Inside the Red Brick Wall (理大圍城, Hong Kong Documentary Filmmakers, 2020)

“We can’t afford to be afraid” insists a protestor trapped inside the siege of Hong Kong Polytechnic University during the 2019 protests sparked by opposition to the Extradition Law Amendment Bill. Credited only to the Hong Kong Documentary Filmmakers collective, its directors for obvious reasons choosing to remain anonymous, Inside the Red Brick Wall (理大圍城) is a visceral exploration of life behind the barricades as the trapped youngsters, some of whom are under the age of 18, grow increasingly frustrated and afraid, desperate for escape but fearful of police violence. 

The police, it has to be said, do not come out of this well. While the protestors blast local hip hop highly critical of law enforcement, the officers negotiating via loud speaker repeatedly troll them with ironic pop songs with titles such as “Surrounded” or “Ambush From Ten Sides” while otherwise taunting them with ridiculous insults and talking about going out to kill cockroaches. Such deliberate provocation at least giving the impression that they are merely looking for an excuse to storm the university does not endear them to the protestors trapped inside most of whom already want to leave but not if it means walking out into the arms of the police. With the mounting hysteria, it isn’t even the immediacy of the threat that causes the most anxiety but the possibilities of its aftermath, many fearing not just police brutality but sexual violence and that their mistreatment will not end with their arrest. This is one reason that many struggle to trust a cohort of high school principals who are permitted to enter the university in order to lead out some of the school-aged protestors, promising to protect them from the police batons in order to deliver them to their homes safely and directly. In return the protestors are asked to provide their IDs, leading many to fear they will simply be arrested the following morning.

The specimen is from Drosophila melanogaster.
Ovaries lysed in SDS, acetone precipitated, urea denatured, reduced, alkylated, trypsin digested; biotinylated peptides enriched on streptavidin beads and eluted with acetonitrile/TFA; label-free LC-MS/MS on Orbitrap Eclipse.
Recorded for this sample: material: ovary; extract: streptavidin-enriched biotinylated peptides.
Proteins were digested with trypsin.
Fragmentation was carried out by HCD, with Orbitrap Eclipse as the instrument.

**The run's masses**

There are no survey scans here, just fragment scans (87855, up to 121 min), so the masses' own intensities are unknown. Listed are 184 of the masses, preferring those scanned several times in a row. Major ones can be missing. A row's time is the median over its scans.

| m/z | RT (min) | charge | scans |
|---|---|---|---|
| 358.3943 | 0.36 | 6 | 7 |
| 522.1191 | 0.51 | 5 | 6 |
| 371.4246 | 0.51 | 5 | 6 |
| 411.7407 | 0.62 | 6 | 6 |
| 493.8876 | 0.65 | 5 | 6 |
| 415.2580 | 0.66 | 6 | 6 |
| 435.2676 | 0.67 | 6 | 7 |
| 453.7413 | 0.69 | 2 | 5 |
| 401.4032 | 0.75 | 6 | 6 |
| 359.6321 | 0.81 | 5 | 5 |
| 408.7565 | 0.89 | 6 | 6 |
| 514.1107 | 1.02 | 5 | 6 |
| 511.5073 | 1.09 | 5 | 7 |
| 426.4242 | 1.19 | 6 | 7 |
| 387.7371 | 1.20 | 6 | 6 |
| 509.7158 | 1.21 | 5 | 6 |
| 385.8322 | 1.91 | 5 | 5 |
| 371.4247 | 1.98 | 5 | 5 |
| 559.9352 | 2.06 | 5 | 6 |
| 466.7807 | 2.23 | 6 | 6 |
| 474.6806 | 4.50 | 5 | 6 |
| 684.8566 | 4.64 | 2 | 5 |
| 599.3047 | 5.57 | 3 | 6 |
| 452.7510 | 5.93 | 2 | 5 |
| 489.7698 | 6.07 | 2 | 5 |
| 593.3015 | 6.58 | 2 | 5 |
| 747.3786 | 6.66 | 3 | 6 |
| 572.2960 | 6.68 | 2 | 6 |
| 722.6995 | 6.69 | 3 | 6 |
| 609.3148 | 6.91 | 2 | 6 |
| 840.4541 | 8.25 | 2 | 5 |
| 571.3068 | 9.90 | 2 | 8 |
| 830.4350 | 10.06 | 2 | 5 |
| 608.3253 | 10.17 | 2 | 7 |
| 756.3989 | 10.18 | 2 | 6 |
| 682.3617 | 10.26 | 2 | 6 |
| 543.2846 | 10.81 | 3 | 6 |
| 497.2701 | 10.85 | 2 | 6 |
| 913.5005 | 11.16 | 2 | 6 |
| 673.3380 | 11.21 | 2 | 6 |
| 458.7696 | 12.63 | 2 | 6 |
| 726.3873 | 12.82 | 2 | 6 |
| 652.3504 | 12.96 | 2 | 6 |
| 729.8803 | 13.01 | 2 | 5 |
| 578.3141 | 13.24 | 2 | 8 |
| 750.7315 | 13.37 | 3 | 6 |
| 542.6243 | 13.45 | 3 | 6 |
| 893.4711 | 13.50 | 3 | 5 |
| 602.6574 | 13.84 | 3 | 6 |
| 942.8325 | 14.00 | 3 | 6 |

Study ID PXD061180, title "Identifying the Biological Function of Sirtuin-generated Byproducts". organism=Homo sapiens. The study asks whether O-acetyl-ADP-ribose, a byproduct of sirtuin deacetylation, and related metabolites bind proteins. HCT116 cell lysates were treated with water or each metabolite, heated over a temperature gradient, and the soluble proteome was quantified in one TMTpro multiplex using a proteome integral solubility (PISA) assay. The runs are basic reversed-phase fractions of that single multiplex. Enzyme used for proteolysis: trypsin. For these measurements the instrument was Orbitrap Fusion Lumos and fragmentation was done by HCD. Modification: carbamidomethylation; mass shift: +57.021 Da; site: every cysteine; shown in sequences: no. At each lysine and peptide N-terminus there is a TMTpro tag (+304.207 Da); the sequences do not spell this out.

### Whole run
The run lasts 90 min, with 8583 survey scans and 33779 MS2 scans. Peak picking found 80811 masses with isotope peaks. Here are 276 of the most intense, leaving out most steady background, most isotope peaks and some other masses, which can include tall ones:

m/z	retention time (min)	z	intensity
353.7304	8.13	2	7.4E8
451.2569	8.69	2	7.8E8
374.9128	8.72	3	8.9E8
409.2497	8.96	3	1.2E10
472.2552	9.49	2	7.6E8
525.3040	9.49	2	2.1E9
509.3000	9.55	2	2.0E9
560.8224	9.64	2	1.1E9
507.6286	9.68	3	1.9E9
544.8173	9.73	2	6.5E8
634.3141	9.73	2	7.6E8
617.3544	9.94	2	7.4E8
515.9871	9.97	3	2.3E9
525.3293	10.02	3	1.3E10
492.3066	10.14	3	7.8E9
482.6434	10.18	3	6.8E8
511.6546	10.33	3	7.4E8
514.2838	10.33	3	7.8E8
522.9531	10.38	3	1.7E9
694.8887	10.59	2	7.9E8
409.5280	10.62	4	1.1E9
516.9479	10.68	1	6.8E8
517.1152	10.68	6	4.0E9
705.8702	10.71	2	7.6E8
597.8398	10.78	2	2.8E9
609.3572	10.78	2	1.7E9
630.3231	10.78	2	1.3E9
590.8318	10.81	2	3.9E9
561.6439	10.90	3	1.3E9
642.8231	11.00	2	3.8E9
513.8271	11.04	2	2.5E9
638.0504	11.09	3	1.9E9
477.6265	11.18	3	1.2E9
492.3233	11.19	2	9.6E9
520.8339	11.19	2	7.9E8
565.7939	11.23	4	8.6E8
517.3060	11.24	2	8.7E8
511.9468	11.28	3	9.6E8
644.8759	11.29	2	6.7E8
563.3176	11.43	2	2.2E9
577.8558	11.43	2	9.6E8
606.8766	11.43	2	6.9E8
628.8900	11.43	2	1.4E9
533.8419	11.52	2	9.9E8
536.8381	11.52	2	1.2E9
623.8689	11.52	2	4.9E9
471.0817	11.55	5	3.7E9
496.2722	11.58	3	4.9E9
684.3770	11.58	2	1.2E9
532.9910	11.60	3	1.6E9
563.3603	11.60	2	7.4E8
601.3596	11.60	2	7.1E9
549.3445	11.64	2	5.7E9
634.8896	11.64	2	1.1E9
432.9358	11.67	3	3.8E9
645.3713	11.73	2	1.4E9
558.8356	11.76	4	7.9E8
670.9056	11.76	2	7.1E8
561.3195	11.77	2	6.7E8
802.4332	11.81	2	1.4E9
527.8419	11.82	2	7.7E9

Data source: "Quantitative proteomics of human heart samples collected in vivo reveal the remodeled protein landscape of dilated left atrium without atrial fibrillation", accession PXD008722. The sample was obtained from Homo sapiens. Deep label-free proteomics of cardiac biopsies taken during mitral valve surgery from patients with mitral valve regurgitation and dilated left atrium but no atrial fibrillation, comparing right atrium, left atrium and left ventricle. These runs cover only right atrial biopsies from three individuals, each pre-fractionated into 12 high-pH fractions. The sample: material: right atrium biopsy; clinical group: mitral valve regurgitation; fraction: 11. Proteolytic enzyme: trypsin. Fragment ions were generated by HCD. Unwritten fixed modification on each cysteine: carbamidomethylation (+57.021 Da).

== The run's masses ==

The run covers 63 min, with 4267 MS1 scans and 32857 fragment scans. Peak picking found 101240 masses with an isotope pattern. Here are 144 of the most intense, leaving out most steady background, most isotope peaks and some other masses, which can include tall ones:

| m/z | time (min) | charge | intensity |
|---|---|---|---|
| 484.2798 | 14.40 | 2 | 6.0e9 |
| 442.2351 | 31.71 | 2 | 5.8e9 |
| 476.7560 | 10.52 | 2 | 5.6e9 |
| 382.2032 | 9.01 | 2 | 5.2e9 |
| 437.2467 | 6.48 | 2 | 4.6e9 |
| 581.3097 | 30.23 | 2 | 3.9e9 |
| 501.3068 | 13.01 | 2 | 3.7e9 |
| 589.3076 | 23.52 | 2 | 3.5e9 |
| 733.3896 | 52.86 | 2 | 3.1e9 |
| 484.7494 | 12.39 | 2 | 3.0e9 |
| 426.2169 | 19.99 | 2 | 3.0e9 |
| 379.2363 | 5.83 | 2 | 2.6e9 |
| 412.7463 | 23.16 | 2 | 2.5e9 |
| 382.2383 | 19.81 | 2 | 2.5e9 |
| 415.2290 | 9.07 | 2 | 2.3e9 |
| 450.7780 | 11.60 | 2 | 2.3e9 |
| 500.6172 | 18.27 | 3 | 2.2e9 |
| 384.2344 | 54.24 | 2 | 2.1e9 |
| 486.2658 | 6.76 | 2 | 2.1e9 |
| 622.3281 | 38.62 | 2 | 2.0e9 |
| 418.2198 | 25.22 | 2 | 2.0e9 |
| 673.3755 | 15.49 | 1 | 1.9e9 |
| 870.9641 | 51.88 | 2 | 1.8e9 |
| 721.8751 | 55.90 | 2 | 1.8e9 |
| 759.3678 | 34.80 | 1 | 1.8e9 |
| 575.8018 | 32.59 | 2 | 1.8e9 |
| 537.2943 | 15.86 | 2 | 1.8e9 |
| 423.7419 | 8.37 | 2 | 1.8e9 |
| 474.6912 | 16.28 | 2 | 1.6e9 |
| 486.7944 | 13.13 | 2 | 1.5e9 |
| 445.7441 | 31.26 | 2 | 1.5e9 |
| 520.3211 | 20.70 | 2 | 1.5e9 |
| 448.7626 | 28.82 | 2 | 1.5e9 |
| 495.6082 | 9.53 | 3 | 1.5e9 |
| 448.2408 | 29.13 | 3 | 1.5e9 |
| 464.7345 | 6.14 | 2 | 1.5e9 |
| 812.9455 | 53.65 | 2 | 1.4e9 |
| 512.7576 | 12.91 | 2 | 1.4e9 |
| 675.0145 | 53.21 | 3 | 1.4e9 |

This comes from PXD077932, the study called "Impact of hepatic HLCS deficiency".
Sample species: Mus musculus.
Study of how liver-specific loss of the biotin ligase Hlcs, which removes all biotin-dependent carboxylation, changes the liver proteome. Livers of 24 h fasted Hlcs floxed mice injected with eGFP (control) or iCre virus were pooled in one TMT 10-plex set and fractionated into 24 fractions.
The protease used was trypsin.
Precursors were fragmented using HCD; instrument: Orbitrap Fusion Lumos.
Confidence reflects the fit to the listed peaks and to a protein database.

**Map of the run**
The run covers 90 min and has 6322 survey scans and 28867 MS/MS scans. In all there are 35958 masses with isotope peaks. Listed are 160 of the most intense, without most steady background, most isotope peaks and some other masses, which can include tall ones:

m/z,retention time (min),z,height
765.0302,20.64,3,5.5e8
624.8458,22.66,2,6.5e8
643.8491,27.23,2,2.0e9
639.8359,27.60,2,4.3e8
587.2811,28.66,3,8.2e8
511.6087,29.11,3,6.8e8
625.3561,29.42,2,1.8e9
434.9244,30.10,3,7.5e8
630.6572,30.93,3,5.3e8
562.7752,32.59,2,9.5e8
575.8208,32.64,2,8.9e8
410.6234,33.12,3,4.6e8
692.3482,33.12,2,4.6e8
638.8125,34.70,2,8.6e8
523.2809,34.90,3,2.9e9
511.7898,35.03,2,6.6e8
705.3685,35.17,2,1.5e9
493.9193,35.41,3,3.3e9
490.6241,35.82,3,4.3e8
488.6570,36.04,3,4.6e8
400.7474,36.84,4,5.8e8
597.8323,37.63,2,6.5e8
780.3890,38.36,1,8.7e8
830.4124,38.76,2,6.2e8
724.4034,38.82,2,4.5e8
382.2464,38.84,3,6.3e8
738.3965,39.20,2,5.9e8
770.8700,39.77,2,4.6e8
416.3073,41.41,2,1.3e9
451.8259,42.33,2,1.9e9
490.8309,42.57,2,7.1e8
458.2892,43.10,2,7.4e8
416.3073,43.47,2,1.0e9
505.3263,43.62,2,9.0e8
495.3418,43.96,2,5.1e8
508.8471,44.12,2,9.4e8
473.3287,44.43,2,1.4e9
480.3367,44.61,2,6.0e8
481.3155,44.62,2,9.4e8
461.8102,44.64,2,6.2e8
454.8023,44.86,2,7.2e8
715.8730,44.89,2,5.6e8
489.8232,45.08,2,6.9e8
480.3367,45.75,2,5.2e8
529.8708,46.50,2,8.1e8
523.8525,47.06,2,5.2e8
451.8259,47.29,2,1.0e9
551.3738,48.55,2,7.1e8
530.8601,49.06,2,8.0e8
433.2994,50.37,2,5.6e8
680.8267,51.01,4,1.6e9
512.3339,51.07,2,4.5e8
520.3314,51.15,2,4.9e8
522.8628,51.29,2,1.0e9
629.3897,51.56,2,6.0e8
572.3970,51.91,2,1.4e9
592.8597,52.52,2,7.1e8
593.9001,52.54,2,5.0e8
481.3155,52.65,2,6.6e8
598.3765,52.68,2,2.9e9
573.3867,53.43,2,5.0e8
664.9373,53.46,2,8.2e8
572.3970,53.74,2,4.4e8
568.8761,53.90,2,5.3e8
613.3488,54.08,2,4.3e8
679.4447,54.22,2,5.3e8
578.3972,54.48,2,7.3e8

Nevertheless, as the situation inside begins to decline it becomes clear to many that they must leave by whatever means possible, some engaging in potentially dangerous escape attempts such as abseiling from a bridge to be met by friends on motorbikes, or exiting through the sewers. Others debate the wisdom of leaving at all, correctly as it turns out surmising that the police will eventually be forced to end the siege because allowing it to continue is simply far too expensive. Even so, these are extremely young people under intense strain, mentally and physically exhausted while also fearing for their lives. Remarking that many have made their wills, one young man insists it’s not death he fears, he’s prepared for that, but that he may die in here and no one would know.  

The necessity of hiding their faces, the documentarians are scrupulous in blurring even the faintest trace of identifiable features, adds to the sense of the collective which becomes in the eyes of some at least their best weapon of defence. Yet through repeated attempts to break through the blockade and the gradual shedding of those who cannot endure any longer deciding to accept the threat of arrest and surrender, the group necessarily weakened causing many to fear their reduced numbers leave them increasingly vulnerable. Some protestors loudly harangue their friends for leaving, while others offer only comfort as their fellow protestors tearfully apologise but can clearly remain no longer. A few pledge to wait it out while debating the ethical dimensions of leaving if it means abandoning those who are already too injured to make their own way out. 

In the midst of the action, the documentarians hover over blood-stained helmets and the aftermath of violence but are also relatively free to record police brutality seemingly ignored by officers otherwise pinning protestors to the floor and in some cases recklessly firing rubber bullets in close proximity even at one point appearing to fire directly at the back of a fleeing protestor’s head. Interrupting these scenes with shots of empty corridors – discarded clothing, a lone shoe inches away from the fire, all those battered umbrellas – the filmmakers evoke an almost apocalyptic atmosphere of total desolation offering little hope for the future in a society dominated by fear and authoritarianism. 


Inside the Red Brick Wall screened as part of this year’s San Diego Asian Film Festival

Trailer (dialogue free)